Like a pro, she cautions that for proper tabbouleh—a traditional Middle-Eastern salad—the parsley to bulgur wheat ratio is key. One bunch of the flavorful Italian flat-leaf parsley to a quarter cup of fine bulgur provides a truer, purer taste than the grain-heavy Americanized version. Lemon juice contributes a refreshing tang to the herbs and wheat.
With a deft hand she blends tahini (ground sesame paste), lemon juice, crushed garlic, and water by intuitive amounts, stirring continuously, watching with approval as the mixture separates and combines again several times during the process. This is tarator, which will serve as the sauce for both the falafel and lamb kafta (ground meat blended with herbs and grilled on skewers).
Last night, Phillips prepared the dessert—a labor-intensive semolina cake called nammoura, which is studded with almonds and soaked with yogurt and sugar syrup. It will be a subtle, sweet finish to the intensely flavored main dishes.
She made the kafta this morning, rolling and shaping the mixture of lamb, parsley, onions, pepper, and her fresh-made Lebanese Seven Spice around skewers so that the flavors could mingle in the fridge. In Lebanon, every household has its own mixture of Seven Spice, she explains. Ground in small batches to remain pungent, hers contains cumin, allspice, nutmeg, cloves, coriander, white pepper, and cinnamon.
Chickpea flour and finely chopped herbs make up the falafel. She shapes large patties and smaller hors d’oeuvre balls, and then drops them into hot oil as some of the guests arrive and watch.
Phillips is schooled in the ways of cooking for an audience. For a time, she hosted her own public access television program, teaching Middle Eastern cooking in an easy-to-follow style.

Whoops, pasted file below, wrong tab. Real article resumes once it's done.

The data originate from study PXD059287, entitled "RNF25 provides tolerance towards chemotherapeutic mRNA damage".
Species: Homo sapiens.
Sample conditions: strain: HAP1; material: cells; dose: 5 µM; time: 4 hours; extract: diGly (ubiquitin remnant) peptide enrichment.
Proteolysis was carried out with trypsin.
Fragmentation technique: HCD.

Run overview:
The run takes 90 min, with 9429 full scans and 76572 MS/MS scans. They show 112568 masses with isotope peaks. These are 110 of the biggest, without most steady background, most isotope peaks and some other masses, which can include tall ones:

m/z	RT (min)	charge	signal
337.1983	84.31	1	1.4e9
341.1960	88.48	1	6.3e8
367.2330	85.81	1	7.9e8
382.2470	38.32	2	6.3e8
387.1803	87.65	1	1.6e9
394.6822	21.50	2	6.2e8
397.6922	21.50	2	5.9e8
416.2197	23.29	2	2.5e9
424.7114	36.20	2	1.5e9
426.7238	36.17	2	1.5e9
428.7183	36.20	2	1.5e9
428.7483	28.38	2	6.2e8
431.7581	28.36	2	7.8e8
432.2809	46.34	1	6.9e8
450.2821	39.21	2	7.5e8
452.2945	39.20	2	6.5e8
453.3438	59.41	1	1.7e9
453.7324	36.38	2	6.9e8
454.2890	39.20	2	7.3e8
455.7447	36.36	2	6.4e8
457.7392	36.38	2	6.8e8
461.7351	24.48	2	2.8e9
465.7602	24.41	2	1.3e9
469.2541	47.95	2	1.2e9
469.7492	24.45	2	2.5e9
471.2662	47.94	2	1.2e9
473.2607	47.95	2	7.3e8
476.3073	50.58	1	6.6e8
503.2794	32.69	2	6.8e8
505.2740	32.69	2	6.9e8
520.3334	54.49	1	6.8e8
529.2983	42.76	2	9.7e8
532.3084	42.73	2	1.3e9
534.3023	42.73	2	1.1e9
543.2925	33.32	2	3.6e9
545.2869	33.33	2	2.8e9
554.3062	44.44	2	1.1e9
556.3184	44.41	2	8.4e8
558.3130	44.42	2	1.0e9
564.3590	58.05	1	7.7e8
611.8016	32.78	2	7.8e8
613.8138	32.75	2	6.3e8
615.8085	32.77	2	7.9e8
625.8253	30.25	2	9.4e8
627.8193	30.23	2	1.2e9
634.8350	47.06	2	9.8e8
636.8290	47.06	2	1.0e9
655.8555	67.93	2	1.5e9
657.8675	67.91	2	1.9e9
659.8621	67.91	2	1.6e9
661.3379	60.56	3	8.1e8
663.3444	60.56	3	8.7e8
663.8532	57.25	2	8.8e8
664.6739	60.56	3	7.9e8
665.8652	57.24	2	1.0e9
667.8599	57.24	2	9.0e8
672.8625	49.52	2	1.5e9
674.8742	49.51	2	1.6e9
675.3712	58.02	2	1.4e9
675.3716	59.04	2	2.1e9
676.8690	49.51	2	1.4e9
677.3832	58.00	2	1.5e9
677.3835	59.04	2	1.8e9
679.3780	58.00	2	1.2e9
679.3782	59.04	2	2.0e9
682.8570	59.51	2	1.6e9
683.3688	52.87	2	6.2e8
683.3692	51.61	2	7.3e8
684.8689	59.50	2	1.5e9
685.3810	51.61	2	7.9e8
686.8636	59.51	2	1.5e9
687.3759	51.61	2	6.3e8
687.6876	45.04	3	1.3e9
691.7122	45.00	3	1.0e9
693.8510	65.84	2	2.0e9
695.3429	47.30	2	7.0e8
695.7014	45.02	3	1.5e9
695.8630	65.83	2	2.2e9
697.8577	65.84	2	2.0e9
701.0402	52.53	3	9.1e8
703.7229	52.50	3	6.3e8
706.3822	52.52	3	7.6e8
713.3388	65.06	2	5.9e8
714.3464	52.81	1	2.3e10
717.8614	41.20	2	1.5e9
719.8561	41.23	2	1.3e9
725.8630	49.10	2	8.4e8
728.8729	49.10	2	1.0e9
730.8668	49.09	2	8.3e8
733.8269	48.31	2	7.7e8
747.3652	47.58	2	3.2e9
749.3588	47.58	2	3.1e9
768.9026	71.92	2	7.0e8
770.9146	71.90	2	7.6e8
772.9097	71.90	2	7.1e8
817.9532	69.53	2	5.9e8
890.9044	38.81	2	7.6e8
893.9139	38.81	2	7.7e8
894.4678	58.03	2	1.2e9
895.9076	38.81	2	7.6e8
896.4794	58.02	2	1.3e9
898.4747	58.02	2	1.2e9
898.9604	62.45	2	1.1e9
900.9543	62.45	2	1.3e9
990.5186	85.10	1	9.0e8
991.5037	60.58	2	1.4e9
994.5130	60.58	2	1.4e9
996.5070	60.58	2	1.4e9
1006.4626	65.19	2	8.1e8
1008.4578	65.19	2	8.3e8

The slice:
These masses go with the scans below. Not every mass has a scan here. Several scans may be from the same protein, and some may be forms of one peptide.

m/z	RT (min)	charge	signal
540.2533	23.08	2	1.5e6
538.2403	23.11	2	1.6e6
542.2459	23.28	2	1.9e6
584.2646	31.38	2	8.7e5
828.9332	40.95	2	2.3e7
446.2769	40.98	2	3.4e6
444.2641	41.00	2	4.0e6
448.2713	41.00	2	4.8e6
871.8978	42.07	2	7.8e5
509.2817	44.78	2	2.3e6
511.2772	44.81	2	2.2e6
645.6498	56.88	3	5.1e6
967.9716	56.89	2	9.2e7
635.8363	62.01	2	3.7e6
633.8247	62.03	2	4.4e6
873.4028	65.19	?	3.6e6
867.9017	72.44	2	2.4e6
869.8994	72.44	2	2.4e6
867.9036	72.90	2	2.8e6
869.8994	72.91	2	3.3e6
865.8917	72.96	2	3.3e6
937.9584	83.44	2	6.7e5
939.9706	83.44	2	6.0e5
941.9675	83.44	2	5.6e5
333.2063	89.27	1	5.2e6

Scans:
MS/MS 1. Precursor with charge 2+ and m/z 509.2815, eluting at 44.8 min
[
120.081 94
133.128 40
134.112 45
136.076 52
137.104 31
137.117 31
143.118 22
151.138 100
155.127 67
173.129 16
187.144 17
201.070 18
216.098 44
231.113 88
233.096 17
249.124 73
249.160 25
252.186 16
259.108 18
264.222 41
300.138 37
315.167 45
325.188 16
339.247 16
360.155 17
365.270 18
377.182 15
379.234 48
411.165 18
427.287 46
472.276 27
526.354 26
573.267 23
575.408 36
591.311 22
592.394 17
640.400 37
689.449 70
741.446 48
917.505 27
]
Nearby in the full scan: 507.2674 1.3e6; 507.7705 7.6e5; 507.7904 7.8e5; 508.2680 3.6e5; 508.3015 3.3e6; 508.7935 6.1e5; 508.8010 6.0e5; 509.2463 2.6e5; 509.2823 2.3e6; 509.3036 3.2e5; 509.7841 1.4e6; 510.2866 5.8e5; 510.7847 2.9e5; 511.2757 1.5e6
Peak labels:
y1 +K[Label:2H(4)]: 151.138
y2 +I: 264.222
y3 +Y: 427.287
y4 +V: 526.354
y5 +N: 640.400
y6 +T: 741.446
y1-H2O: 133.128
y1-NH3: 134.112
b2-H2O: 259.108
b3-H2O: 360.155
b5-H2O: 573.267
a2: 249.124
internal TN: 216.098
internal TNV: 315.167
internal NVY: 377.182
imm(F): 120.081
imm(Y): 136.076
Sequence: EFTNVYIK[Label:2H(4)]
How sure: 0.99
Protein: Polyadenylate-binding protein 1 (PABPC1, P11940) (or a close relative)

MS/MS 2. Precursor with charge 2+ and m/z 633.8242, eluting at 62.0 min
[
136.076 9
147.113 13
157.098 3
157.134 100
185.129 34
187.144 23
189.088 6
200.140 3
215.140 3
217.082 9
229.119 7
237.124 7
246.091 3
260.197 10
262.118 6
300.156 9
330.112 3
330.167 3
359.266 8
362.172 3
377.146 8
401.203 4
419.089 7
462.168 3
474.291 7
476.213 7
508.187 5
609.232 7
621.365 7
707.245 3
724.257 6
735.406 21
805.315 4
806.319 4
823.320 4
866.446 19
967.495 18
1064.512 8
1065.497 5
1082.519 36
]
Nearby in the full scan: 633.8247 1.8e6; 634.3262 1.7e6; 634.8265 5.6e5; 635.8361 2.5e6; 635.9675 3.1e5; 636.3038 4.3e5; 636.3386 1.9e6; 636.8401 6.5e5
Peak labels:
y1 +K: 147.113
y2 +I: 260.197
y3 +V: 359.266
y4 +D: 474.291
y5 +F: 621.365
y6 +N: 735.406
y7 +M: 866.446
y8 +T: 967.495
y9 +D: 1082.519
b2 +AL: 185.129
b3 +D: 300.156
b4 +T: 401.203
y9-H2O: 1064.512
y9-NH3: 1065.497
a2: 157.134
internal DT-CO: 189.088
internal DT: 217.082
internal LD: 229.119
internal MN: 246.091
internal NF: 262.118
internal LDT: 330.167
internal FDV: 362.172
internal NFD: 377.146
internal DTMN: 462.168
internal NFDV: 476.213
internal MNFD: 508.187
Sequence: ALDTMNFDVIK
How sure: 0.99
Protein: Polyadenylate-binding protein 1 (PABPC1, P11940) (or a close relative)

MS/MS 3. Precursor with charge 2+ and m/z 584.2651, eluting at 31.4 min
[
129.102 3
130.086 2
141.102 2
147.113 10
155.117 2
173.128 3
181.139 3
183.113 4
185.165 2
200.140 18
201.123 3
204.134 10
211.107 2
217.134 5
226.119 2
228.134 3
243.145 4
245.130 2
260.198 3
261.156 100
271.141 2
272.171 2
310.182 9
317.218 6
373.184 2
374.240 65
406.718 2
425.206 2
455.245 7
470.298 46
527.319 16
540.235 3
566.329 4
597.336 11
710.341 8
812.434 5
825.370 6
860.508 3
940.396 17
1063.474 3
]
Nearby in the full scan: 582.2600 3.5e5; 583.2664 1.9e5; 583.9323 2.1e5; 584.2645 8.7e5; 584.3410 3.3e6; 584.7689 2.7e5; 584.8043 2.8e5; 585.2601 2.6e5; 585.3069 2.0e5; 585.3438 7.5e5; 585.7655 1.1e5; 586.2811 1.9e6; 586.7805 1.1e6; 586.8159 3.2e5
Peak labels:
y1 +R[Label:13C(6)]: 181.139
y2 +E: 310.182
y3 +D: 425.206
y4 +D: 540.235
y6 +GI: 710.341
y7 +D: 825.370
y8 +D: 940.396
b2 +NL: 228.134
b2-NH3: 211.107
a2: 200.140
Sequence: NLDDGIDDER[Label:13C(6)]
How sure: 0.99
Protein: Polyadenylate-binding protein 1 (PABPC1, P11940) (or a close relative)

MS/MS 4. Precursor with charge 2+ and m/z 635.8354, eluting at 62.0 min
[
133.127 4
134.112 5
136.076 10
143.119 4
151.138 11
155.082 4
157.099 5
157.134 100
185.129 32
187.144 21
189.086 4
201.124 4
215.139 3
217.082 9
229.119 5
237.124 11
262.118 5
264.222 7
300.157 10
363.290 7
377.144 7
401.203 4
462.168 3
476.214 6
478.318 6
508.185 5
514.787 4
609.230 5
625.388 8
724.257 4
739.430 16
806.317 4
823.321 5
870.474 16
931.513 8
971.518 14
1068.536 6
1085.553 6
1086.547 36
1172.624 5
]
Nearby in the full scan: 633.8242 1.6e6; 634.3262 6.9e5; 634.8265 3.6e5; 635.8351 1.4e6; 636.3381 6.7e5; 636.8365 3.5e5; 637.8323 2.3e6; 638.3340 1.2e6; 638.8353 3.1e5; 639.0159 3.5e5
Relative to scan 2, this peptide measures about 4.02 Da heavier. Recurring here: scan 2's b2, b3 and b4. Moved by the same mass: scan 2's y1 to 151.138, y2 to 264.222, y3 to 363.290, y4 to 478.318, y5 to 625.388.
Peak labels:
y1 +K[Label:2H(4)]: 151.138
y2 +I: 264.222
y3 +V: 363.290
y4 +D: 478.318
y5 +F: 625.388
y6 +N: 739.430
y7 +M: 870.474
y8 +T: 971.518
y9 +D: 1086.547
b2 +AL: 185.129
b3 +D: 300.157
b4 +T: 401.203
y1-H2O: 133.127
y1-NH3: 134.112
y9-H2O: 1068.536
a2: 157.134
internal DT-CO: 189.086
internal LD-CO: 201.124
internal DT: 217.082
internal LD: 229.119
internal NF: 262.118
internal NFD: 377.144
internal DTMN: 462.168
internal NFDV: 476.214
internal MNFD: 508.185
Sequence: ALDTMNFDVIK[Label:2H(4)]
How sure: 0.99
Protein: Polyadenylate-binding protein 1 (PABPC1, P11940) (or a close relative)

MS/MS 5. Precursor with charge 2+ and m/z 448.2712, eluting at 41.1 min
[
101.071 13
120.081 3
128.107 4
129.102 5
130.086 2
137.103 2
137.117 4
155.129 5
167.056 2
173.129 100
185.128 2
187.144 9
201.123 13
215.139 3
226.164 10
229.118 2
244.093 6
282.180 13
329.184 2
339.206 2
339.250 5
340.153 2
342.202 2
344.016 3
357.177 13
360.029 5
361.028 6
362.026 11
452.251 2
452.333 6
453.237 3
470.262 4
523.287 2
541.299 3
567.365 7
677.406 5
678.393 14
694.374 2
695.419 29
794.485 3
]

She settles the guests in the garden with a cocktail—the strong, anis-flavored arak of the eastern Mediterranean and Middle East that magically turns milky once the clear liquid mixes with water. Just then, Shaffer arrives from his restaurant job ready to jump in and grill the meat.
“I didn’t realize food could be such a major fabric of a family,” Shaffer shares with a guest as the coals begin to glow. “Suzie introduced me to a different philosophy as far as her relationship to food.”
He describes their dinner parties as a happy menagerie of folk that are as nourishing for the spirit as for the body. “By transferring that energy from her hands into her food, it’s the spark that triggers people,” Shaffer marvels.
Friend Megan Stokes, a Pilates instructor and frequenter of Sunday dinners chimes in, “I can’t tell you how much of her hummus I’ve devoured,” she laughs. “Suzie’s cooking introduces people to this amazing healthy food that a lot of people might never have tried before.”
Today, even the best-laid plans and table must surrender to a summer downpour. The group rushes platters of food inside and sets up the meal as a buffet on the front porch. It’s a squeeze, but no one seems to mind standing or crowding together on the sofa. Their plates are piled high with this riot of flavors—tangy notes of sour, savory, and spicy—that call forth the balmy streets of a world, and a lifetime, far away.
Grilled Lamb Kafta with Tarator
Sumac, Onion & Parsley Salad
Hummus & Pita